Beau on U.S. History as Seen Between Generations

Those few of you who follow my blog may know I have linked to YouTube posts of Beau of the Fifth Column occasionally. I think his latest presentation is particularly important.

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9 thoughts on “Beau on U.S. History as Seen Between Generations

  1. Ao those of us who are of a certain age remember the great America all wrong! An interesting take on the issue! It was pointed out to me when I was in Australia for my 60th b’day and said something to my cousin about the Australian history if importing prisoners from England — he commented that it was no different than what we did in America. Yikes!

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  2. I do not agree. I never thought America was the international good guy. Read far too much actual — not school — history for that. What I did think is that we had a fundamental sense of right and wrong and that when nip came to tuck, we’d do the right thing … and right had nothing to do with the Soviet Union, either. Remember, that Berlin wall came down when I was pretty young. I really thought — for a while until, like most illusions, it was shattered by reality — that the old U.S,S,R. might, without their antique soviet rulers, be free enough to make good choices.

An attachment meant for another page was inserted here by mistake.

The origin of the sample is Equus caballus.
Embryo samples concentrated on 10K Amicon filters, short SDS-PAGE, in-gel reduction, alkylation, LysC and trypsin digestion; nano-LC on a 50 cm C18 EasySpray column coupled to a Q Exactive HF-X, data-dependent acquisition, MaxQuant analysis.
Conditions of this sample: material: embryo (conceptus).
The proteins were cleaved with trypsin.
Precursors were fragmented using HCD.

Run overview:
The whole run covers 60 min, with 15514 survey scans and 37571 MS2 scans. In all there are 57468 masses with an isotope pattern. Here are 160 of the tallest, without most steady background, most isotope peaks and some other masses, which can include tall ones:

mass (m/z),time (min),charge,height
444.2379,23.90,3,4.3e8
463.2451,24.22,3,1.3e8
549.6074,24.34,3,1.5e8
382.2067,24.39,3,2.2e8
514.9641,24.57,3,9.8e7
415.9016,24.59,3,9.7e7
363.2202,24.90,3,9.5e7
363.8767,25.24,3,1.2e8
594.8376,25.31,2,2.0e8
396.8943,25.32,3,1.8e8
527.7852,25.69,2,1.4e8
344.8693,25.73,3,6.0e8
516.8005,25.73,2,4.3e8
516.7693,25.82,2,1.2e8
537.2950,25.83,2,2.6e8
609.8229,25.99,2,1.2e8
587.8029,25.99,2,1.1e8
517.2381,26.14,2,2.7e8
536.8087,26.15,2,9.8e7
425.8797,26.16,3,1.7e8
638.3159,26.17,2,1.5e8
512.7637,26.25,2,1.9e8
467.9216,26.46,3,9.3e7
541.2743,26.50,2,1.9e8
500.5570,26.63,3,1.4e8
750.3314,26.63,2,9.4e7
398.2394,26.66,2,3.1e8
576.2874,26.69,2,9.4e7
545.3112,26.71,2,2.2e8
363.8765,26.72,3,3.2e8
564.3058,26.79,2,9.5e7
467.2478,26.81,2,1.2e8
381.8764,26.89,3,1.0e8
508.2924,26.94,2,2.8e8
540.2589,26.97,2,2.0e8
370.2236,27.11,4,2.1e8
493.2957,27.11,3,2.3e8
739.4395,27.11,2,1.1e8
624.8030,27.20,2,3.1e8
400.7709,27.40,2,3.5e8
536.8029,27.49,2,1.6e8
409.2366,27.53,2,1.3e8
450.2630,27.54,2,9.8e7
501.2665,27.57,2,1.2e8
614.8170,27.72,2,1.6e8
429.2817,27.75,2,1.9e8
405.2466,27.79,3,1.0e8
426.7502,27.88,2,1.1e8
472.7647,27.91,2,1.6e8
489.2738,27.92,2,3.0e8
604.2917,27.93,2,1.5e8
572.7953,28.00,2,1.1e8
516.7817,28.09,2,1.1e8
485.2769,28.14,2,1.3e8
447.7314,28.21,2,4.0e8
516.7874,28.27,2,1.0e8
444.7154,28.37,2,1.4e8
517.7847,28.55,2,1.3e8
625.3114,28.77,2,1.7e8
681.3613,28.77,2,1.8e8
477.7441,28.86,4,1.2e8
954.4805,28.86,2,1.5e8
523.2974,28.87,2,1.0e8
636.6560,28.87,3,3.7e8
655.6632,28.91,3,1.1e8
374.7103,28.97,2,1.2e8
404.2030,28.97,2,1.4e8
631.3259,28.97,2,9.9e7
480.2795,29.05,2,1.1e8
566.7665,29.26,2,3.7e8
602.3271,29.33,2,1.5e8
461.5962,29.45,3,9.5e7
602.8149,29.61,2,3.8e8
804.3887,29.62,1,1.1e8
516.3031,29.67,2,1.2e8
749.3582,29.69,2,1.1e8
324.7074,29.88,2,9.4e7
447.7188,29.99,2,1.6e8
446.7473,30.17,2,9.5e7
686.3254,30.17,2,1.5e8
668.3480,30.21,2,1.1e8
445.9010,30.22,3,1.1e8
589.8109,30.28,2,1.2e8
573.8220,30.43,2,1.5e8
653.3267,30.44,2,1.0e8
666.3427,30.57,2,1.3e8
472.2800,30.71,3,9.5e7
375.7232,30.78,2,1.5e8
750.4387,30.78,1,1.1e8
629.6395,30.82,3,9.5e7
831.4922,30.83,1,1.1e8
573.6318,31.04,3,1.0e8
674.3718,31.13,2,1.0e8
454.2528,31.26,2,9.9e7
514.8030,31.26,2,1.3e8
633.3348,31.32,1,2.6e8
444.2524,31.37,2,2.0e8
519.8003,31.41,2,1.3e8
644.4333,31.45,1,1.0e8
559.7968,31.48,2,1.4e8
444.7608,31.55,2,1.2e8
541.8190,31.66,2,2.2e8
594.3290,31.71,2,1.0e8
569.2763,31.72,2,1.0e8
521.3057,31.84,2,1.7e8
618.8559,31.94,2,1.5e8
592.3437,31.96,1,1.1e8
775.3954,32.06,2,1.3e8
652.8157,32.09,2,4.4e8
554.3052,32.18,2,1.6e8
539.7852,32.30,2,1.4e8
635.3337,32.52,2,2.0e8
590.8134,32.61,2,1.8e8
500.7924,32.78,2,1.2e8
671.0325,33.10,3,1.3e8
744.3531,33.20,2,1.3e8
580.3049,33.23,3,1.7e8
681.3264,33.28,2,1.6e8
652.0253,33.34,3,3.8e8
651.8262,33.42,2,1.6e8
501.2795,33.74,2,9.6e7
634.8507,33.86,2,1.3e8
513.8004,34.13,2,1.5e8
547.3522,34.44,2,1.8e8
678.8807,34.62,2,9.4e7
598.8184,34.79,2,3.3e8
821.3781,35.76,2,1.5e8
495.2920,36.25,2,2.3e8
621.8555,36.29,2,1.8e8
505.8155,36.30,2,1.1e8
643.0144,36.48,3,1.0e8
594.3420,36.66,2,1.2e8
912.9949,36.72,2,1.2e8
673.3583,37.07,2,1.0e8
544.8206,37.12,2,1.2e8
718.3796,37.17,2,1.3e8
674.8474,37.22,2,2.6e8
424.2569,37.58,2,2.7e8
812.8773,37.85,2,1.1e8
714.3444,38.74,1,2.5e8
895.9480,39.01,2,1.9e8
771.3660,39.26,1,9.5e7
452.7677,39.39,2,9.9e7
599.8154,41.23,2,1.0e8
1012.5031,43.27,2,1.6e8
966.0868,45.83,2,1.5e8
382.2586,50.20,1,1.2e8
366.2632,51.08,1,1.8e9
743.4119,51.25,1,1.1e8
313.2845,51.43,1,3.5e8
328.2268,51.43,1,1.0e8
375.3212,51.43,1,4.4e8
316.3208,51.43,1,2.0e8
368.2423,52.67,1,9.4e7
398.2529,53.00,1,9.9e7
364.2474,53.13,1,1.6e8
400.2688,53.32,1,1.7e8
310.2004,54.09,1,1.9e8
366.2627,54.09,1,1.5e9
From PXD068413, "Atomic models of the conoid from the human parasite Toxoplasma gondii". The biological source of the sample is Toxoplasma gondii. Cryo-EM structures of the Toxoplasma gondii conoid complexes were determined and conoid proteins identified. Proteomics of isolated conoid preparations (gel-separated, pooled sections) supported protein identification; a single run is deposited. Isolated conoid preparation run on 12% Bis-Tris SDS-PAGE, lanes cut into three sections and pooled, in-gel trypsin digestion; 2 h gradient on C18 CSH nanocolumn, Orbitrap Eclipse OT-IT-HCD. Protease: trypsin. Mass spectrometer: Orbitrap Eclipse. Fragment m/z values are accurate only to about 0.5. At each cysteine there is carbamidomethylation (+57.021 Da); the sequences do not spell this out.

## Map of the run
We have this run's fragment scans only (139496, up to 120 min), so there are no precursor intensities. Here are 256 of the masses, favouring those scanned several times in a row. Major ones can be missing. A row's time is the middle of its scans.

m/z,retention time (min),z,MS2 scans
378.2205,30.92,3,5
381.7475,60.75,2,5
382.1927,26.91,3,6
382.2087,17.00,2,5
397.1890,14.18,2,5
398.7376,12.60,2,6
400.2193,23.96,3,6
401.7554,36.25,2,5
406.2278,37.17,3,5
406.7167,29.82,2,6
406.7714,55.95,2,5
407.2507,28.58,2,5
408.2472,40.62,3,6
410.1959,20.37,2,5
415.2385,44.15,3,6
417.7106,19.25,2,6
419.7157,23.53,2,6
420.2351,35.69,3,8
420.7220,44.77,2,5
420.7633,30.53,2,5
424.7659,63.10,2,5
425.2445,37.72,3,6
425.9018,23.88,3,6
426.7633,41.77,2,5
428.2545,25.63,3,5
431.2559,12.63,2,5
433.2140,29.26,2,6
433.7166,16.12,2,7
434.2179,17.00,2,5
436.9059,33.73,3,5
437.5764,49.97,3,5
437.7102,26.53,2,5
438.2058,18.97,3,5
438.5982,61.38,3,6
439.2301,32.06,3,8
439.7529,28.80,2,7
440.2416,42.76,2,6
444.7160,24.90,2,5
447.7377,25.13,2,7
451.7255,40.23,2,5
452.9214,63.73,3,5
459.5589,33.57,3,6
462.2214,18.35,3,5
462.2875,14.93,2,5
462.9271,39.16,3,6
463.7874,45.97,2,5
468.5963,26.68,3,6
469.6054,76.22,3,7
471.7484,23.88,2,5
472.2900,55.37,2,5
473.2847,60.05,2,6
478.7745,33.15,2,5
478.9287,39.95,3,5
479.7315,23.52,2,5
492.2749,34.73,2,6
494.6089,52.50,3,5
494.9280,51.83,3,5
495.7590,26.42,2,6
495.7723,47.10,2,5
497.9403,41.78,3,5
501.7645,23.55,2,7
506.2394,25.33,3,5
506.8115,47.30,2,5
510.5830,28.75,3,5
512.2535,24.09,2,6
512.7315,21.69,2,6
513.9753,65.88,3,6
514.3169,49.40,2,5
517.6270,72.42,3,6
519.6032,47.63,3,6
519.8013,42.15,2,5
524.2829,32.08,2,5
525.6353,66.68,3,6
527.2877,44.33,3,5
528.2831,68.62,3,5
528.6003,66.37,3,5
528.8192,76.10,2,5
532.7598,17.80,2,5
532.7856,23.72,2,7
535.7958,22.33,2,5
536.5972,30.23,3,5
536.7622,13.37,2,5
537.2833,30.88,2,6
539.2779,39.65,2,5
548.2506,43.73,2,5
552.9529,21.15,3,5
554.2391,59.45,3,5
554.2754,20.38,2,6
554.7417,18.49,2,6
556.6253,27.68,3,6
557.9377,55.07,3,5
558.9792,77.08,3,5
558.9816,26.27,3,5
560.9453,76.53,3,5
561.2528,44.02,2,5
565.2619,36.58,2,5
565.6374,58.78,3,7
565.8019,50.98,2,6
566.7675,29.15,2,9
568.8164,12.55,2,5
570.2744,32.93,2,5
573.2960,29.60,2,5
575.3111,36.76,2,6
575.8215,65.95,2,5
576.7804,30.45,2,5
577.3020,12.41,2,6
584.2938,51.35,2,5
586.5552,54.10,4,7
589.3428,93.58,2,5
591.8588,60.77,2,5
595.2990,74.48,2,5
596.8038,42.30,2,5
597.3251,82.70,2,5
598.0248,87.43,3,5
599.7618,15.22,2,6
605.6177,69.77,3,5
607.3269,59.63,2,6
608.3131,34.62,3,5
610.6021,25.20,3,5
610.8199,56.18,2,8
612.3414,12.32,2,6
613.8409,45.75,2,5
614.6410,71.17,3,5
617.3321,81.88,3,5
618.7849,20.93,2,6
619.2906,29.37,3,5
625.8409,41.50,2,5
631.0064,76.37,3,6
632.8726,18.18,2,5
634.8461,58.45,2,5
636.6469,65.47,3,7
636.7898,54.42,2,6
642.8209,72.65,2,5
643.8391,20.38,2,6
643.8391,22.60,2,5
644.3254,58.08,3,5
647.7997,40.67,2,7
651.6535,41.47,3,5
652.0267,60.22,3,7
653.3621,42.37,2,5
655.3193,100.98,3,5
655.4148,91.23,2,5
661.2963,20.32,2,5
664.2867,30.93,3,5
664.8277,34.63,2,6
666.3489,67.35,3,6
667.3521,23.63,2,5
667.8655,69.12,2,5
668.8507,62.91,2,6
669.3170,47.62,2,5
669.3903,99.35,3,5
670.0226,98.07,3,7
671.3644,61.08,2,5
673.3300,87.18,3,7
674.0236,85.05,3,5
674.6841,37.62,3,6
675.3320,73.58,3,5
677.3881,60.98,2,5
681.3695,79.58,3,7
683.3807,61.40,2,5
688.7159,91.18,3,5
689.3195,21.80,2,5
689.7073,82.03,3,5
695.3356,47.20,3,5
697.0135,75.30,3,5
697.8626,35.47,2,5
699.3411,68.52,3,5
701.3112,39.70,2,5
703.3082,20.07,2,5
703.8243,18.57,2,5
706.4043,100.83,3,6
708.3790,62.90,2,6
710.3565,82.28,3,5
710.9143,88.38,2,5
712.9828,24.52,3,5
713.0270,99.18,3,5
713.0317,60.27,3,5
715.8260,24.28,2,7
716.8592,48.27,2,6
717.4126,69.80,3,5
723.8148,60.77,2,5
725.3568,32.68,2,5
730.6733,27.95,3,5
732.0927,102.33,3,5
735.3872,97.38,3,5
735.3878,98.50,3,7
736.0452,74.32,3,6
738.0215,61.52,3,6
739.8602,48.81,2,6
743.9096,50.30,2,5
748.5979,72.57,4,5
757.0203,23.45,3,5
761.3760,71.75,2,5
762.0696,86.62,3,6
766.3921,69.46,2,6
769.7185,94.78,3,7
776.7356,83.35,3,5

I remember a world where people were more polite to each other and where however individually corrupt our pols were, they still believed in “the good of the country” above and beyond their individual agendas. That belief has been falling apart with the passing years. I really thought at least some of them cared. I wish I’d been right about that. We could use some caring.

    This horror in which we live right now? It didn’t start with Trump. It started when we decided to create a nation, we would allow slavery and it was okay to slaughter the Natives. We sold our collective souls to the devil before we even had a constitution or anything resembling a country. Oh, we had a nicely written constitution and some idealistic people who did some good, sometimes, when they were allowed.

    Overall? We have always owed our souls to whoever had the most money because THAT was what the slavery deal was about — letting the south keep their slaves so they could keep their plantation and not (heaven forbid) have to actually WORK.

    Standard Oil went half a dozen rounds with TR and theoretically, he lost … but he didn’t lose anything and today’s Exxon is the same company. Bigger, uglier, and as ruthless as ever. Those huge corporations NEVER lose.

    I don’t remember that lovely world and neither does Garry. Maybe only white middle-class people remember it. The rest of us were under no illusions about where we stood in the great scheme of things. I do remember a world where there was more personal communication between people and there was a little more opportunity to move ahead in the game of life. But those opportunities are gone now. We are feudal now. Born a serf? Die a serf.